Originally published in The Daily Iowan 6/09/2009
UI officials have set up numerous accounts on Twitter, but they don’t know how many people are following the novel social networking site.
Updating with the 140-character-limited messages could just be “throwing stuff into a vacuum,” said George McCrory, an associate editor for UI News Service who writes updates for the university’s main Twitter page.
Twitter itself has had trouble retaining an audience. Ten percent of active users are responsible for more than 90 percent of all messages known as “Tweets,” while a Nielson study shows about 60 percent of new Twitter accounts are abandoned every month.
UI spokesman Tom Moore said university departments are not required to use Twitter. Because it is an emerging technology, there is no policy regarding the university’s activity on Twitter, either.
But university officials said it’s always in the UI’s interest to contribute to publicity in any way.
“Twitter is such a wide-open network. I think you want to have as many people ‘Tweeting’ about the university departments as possible,” McCrory said.
It’s difficult to quantify how much — if at all — Twitter boosts the UI’s public image. While 1,347 followers receive the UI’s updates, university officials say there is no way of knowing how many actually read the university’s posts.
Though studies show Twitter may not be the most popular social networking site, it is free and takes only minutes a day to update, officials said. The university has set up several accounts with numerous people to update them.
Tom Snee, another associate editor of UI News Service, updates Twitter accounts for both the College of Law and the Tippie College of Business. He said he uses the site as a means to share — rather than gather — information from its 184 followers.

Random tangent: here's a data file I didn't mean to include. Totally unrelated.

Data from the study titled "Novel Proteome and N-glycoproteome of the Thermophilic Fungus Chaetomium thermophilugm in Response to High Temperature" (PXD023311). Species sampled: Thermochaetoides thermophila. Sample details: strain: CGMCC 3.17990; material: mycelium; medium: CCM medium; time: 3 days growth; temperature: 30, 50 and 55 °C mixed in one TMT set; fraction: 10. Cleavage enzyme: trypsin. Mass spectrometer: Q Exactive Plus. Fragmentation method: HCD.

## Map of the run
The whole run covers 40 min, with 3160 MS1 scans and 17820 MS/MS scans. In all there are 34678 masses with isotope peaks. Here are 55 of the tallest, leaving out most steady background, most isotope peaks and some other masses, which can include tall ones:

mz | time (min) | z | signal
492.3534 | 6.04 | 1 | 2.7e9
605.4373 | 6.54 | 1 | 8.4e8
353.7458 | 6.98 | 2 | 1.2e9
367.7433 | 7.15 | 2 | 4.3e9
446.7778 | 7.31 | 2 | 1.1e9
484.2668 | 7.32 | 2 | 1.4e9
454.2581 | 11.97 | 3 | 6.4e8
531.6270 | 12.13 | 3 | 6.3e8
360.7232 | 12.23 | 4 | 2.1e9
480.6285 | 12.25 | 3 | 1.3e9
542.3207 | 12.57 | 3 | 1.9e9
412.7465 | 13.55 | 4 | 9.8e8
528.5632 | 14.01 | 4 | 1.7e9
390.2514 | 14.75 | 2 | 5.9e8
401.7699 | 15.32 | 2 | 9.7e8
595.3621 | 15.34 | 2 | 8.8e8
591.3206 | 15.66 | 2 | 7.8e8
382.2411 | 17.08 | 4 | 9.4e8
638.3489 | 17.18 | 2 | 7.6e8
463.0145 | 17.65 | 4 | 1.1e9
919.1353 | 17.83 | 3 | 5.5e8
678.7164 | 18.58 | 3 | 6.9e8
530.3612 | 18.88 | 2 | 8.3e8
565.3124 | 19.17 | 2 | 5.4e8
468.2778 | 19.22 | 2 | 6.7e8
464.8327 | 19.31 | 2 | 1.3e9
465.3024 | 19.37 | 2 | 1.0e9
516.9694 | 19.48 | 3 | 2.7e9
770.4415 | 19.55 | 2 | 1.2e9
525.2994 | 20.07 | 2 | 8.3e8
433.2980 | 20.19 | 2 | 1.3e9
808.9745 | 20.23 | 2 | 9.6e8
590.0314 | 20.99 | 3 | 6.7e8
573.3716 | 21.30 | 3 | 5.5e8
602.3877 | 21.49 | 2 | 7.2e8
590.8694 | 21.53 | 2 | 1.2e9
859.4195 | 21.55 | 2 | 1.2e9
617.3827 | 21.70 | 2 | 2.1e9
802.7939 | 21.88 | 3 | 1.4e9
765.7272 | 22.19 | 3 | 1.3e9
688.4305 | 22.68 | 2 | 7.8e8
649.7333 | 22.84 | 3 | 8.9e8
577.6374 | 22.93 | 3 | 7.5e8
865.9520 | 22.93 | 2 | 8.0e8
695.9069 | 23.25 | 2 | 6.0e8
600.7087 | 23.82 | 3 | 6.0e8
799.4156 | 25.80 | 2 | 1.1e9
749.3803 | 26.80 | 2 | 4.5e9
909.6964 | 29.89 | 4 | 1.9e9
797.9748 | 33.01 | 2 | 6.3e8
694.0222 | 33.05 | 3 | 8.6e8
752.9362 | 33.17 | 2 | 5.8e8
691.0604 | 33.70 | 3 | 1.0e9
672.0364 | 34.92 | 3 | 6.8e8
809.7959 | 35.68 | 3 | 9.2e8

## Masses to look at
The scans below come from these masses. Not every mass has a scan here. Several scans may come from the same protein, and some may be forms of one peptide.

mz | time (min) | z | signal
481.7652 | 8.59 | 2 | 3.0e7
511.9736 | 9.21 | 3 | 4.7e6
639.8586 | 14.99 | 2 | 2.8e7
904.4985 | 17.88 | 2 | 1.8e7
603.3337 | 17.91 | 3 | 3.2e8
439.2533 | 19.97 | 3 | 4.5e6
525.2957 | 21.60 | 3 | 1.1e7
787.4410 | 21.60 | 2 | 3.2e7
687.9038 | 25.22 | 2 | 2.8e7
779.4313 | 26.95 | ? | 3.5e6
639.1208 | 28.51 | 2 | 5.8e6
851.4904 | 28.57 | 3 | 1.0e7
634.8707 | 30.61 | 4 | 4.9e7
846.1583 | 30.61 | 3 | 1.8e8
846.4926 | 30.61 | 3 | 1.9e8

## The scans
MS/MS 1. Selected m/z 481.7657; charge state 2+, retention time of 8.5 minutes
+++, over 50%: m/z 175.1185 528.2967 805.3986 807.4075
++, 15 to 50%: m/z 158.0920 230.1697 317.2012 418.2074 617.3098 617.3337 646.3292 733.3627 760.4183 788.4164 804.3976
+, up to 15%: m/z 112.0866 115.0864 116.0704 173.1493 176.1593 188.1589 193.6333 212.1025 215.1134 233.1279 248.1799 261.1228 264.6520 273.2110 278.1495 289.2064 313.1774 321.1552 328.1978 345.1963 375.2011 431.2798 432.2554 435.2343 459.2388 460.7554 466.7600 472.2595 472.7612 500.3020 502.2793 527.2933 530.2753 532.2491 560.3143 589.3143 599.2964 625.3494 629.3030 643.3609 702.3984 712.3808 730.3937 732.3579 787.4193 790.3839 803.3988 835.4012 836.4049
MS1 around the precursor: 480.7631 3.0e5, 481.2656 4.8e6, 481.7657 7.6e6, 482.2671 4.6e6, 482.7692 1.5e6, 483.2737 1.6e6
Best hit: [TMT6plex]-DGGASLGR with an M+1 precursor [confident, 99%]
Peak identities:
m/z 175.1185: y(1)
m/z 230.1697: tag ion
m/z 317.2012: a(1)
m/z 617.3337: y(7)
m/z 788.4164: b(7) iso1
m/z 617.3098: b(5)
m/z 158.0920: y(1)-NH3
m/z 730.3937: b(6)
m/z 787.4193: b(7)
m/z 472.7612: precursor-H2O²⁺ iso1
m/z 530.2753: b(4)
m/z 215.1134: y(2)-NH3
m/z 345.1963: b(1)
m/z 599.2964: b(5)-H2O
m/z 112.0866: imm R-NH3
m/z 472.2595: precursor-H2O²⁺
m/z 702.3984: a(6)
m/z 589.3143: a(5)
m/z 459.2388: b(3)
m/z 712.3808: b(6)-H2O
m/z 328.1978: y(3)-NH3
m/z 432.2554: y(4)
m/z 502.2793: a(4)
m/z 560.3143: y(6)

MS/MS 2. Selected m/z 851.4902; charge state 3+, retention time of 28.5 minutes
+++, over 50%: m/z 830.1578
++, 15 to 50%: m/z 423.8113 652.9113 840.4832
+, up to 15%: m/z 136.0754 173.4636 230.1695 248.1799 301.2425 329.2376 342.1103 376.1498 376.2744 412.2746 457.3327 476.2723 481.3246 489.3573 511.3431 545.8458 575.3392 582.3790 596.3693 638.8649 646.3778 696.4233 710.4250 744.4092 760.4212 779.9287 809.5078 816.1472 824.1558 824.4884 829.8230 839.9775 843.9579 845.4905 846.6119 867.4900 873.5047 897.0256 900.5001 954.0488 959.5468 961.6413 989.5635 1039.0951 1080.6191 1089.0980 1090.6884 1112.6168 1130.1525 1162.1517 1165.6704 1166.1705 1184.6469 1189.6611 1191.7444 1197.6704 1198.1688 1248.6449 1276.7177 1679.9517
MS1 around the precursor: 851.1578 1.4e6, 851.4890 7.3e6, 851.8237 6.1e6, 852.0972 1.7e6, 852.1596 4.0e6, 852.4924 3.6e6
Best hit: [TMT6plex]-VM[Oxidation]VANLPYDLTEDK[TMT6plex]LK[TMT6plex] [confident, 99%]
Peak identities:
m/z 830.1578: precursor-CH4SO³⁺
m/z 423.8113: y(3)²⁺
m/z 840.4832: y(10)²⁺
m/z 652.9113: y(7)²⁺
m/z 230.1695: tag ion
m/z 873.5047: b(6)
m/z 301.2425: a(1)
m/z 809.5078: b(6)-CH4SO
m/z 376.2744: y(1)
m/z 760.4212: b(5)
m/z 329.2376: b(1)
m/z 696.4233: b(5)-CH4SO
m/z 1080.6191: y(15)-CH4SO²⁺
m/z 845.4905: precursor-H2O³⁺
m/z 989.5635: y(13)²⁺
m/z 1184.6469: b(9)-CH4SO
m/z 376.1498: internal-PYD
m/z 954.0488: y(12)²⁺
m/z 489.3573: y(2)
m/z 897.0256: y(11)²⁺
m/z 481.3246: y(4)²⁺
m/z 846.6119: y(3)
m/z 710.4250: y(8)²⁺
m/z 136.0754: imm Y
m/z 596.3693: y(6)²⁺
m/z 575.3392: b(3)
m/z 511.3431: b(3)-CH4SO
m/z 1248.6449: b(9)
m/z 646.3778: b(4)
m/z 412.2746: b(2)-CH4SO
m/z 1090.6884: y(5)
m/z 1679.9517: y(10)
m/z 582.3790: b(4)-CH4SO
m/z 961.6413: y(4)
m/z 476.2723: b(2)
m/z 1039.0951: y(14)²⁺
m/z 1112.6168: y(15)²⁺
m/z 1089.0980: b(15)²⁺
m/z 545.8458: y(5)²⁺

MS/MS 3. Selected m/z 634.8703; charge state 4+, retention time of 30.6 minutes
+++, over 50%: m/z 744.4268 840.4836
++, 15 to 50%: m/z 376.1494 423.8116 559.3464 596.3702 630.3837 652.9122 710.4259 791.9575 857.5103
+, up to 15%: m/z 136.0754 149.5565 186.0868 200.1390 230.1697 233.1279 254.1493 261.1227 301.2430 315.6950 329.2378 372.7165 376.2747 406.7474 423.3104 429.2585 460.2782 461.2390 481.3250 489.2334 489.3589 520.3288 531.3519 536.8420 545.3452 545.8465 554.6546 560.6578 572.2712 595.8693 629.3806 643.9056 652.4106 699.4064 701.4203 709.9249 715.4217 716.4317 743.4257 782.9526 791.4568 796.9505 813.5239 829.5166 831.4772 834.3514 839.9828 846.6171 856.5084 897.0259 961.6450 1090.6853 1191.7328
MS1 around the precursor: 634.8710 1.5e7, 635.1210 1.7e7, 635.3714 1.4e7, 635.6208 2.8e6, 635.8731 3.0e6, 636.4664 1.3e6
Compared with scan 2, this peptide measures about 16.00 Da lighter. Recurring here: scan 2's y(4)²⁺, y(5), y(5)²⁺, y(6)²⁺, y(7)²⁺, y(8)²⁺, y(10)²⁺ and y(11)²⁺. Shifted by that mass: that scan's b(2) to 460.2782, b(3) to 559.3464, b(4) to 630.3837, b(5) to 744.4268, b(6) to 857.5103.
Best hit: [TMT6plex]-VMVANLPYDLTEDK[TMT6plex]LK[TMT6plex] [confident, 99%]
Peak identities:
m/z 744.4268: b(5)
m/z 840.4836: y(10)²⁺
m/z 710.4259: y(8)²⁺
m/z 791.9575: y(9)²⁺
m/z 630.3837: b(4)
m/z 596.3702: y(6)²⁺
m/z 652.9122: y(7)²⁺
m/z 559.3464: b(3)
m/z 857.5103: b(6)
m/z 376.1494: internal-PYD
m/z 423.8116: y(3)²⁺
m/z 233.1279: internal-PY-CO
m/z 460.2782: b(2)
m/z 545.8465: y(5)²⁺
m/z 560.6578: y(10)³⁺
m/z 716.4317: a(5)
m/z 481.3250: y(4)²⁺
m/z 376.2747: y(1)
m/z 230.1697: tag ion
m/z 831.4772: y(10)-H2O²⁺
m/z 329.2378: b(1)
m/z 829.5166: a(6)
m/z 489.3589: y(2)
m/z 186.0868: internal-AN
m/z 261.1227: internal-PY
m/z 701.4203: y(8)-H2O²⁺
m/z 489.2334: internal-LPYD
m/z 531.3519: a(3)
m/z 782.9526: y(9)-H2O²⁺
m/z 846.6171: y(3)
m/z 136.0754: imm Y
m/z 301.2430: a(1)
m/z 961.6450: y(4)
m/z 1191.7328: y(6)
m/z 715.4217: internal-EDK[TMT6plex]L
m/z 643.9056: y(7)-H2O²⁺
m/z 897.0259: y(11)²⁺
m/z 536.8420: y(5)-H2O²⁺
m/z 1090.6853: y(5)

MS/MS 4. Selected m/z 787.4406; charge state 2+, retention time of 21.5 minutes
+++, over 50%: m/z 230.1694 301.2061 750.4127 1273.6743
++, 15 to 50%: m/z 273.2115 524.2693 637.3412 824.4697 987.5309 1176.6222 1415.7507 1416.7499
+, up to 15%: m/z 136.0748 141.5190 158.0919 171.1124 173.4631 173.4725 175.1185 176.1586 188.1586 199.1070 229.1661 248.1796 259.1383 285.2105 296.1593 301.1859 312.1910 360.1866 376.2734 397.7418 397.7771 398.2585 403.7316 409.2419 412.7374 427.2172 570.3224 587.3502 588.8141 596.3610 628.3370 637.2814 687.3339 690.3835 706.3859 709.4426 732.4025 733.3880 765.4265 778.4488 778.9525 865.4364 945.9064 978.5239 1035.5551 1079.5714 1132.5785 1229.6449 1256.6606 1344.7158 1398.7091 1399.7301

Conversely, the main UI Twitter account selectively follows only 373 users, which include other departments, faculty, and local news outlets.
“I try not to follow anyone who will put out Twitter spam,” McCrory said, referring to advertisements that companies send through their Twitter accounts.
The site picked up 44 followers over the weekend. But it is not as popular as the UI page on Facebook, a site which the Nielson study found enjoyed consistently higher retention rates, even in its infancy.
Indeed, a Facebook page created by the university for incoming freshmen has gathered more than 1,300 members. While that is roughly the same volume as the UI Twitter account, the Facebook page boasts more features, such as high-quality video clips.
McCrory said the page’s popularity can also be attributed to Facebook’s wider audience and more established reputation.
He said: “Facebook is a little more trusted, tried and true among users.”